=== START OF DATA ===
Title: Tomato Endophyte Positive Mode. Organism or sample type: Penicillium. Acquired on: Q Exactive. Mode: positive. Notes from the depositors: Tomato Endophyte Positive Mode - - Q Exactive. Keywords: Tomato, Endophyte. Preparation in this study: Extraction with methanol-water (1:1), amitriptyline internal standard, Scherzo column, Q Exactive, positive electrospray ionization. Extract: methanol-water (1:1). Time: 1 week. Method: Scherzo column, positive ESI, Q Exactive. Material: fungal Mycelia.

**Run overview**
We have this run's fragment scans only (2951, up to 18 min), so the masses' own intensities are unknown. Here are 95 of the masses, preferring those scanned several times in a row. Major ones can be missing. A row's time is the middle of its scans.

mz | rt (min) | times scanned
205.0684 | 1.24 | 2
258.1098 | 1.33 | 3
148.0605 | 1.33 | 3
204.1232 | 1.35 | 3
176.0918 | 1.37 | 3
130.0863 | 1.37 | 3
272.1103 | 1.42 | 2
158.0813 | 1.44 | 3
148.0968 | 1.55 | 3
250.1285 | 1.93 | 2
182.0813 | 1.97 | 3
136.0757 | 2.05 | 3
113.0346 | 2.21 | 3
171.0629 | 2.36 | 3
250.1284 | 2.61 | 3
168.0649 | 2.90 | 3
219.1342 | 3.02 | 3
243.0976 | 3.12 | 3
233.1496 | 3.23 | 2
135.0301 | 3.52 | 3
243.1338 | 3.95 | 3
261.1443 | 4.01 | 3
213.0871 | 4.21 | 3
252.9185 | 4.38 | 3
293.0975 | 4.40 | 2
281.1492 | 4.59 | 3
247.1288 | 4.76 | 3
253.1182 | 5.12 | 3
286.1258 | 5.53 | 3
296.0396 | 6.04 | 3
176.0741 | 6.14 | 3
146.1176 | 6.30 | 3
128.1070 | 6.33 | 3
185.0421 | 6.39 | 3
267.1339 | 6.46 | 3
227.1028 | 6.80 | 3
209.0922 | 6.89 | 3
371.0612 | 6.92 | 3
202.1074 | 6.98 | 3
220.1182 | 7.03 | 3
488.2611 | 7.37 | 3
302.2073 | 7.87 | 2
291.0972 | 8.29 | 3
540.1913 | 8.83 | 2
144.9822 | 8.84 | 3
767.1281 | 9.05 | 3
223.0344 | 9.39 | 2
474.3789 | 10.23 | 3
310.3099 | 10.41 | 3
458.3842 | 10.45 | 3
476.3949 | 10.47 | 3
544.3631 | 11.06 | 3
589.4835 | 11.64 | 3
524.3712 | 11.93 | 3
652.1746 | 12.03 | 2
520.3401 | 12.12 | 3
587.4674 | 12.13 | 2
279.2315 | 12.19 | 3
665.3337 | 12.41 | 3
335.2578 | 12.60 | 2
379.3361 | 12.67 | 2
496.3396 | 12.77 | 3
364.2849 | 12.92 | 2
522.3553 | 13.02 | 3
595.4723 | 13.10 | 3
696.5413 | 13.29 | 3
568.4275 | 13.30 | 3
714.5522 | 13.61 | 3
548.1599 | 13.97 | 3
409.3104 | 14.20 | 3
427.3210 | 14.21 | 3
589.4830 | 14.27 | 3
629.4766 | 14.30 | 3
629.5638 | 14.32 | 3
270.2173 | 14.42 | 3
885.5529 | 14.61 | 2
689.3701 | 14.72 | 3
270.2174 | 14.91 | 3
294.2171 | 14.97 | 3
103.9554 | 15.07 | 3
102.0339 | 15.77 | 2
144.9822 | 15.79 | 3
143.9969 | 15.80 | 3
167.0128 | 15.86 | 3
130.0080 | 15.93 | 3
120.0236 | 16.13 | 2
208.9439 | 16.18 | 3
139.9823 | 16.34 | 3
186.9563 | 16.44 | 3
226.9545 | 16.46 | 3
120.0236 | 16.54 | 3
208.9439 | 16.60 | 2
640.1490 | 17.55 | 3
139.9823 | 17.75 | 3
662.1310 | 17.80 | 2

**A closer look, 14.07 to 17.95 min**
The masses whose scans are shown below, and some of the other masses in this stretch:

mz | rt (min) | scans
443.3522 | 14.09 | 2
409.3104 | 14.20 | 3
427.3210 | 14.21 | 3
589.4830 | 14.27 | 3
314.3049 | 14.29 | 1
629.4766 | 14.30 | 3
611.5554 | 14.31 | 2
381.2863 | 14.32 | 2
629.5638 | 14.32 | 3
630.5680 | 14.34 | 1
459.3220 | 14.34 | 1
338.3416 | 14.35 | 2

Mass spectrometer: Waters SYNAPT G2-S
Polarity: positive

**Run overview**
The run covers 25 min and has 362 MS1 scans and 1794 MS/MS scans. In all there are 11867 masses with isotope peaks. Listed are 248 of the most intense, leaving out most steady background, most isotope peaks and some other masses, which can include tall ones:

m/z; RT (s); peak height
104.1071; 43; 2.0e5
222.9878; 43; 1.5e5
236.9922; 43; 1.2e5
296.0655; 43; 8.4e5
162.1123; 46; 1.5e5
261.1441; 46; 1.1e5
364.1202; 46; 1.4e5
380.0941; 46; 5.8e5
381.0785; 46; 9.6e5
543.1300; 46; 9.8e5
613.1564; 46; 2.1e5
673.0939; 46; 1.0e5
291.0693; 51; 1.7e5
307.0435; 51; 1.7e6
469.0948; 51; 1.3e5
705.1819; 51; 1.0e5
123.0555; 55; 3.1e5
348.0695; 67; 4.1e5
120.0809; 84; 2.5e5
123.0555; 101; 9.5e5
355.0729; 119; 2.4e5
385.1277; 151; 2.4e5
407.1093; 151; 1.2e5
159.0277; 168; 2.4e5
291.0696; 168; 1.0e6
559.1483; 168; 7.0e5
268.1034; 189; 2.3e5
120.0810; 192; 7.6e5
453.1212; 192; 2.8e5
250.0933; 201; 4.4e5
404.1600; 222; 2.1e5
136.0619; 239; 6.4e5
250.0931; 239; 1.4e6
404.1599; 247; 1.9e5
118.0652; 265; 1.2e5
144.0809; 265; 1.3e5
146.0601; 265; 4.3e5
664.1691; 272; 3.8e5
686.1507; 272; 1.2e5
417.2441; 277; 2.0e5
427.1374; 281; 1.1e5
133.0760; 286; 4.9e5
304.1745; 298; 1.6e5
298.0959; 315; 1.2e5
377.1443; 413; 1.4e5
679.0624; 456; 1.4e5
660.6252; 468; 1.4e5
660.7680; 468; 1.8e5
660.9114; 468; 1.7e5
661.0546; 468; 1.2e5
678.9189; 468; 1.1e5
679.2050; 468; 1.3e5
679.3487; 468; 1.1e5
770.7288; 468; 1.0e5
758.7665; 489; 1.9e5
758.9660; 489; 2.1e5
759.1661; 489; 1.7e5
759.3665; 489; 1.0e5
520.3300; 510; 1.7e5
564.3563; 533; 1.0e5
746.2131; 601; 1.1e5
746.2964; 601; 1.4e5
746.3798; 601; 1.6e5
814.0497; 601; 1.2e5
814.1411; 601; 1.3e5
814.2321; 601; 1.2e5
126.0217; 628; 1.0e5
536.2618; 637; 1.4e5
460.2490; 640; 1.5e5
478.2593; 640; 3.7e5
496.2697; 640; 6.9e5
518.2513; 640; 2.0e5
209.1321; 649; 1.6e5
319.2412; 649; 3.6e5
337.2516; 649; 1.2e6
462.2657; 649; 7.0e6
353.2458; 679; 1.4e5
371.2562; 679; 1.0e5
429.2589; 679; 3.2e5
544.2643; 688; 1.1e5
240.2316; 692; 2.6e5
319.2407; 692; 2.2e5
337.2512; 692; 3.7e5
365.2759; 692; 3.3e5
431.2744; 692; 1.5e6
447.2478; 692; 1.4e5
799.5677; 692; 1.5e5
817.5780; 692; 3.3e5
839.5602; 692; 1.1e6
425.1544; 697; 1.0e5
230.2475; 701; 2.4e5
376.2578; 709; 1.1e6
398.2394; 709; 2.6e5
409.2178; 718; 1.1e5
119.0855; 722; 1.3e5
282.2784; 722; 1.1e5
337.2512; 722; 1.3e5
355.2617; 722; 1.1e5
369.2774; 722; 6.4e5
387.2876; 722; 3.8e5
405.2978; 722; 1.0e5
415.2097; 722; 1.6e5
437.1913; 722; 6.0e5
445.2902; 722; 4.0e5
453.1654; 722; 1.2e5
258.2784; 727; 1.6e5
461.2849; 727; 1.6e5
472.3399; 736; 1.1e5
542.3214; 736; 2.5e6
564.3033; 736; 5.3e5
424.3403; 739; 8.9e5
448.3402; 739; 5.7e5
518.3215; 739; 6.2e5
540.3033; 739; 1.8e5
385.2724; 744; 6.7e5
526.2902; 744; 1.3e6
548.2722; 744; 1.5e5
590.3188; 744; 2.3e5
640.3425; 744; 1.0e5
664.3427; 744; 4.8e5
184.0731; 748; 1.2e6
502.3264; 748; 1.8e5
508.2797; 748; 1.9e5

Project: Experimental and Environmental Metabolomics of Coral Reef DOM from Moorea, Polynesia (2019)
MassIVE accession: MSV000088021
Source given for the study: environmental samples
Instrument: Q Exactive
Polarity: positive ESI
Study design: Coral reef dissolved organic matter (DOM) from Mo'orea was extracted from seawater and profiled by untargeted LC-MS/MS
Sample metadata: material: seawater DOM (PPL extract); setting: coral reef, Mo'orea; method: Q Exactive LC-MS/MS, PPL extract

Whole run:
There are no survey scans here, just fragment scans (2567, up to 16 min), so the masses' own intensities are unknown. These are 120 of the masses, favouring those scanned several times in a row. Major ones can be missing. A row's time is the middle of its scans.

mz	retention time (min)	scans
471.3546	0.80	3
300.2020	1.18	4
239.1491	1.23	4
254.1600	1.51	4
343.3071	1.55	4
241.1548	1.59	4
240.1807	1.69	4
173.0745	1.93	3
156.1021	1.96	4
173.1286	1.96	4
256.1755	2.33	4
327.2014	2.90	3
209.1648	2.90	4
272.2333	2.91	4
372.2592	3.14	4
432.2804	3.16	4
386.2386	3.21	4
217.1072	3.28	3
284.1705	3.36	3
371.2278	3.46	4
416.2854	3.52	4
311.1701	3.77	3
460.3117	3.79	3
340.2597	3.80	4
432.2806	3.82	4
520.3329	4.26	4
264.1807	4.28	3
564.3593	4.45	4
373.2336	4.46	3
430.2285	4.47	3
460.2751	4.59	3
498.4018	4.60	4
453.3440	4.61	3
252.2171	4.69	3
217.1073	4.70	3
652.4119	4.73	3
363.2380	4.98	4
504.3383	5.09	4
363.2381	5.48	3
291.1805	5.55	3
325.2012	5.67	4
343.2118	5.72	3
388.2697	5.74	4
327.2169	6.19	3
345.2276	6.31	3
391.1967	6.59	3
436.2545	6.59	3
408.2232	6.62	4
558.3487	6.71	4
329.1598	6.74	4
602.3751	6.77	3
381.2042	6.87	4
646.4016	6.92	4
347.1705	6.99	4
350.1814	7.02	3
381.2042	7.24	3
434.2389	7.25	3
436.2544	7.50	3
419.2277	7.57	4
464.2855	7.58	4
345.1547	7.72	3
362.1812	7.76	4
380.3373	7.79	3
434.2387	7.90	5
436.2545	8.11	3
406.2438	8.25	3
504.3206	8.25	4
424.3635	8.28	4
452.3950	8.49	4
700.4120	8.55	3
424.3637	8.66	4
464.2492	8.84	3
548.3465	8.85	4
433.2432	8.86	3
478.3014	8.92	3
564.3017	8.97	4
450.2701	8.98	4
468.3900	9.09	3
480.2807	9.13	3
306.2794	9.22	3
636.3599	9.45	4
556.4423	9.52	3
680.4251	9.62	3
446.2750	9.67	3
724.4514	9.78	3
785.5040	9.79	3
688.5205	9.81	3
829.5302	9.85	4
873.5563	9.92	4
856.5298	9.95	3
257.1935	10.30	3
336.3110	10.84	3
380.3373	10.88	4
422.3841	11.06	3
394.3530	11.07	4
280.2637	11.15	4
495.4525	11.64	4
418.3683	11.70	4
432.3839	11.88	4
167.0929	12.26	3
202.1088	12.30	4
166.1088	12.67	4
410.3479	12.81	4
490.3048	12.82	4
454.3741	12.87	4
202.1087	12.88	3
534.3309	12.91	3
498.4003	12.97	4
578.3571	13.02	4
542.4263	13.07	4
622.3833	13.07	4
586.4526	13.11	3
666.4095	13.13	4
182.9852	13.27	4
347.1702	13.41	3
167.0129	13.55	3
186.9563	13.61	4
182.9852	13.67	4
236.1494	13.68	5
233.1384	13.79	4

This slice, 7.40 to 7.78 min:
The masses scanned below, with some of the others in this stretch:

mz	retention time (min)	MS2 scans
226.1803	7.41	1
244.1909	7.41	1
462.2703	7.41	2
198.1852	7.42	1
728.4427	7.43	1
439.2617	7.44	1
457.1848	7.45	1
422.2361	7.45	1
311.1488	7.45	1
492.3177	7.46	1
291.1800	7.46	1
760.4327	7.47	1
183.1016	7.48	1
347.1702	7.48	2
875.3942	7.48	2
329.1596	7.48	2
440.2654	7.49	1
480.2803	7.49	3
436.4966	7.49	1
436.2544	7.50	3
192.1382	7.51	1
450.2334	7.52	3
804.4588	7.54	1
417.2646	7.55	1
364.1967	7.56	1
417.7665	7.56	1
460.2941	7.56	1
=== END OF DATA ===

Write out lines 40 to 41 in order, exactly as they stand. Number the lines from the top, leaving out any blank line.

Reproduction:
227.1028 | 6.80 | 3
209.0922 | 6.89 | 3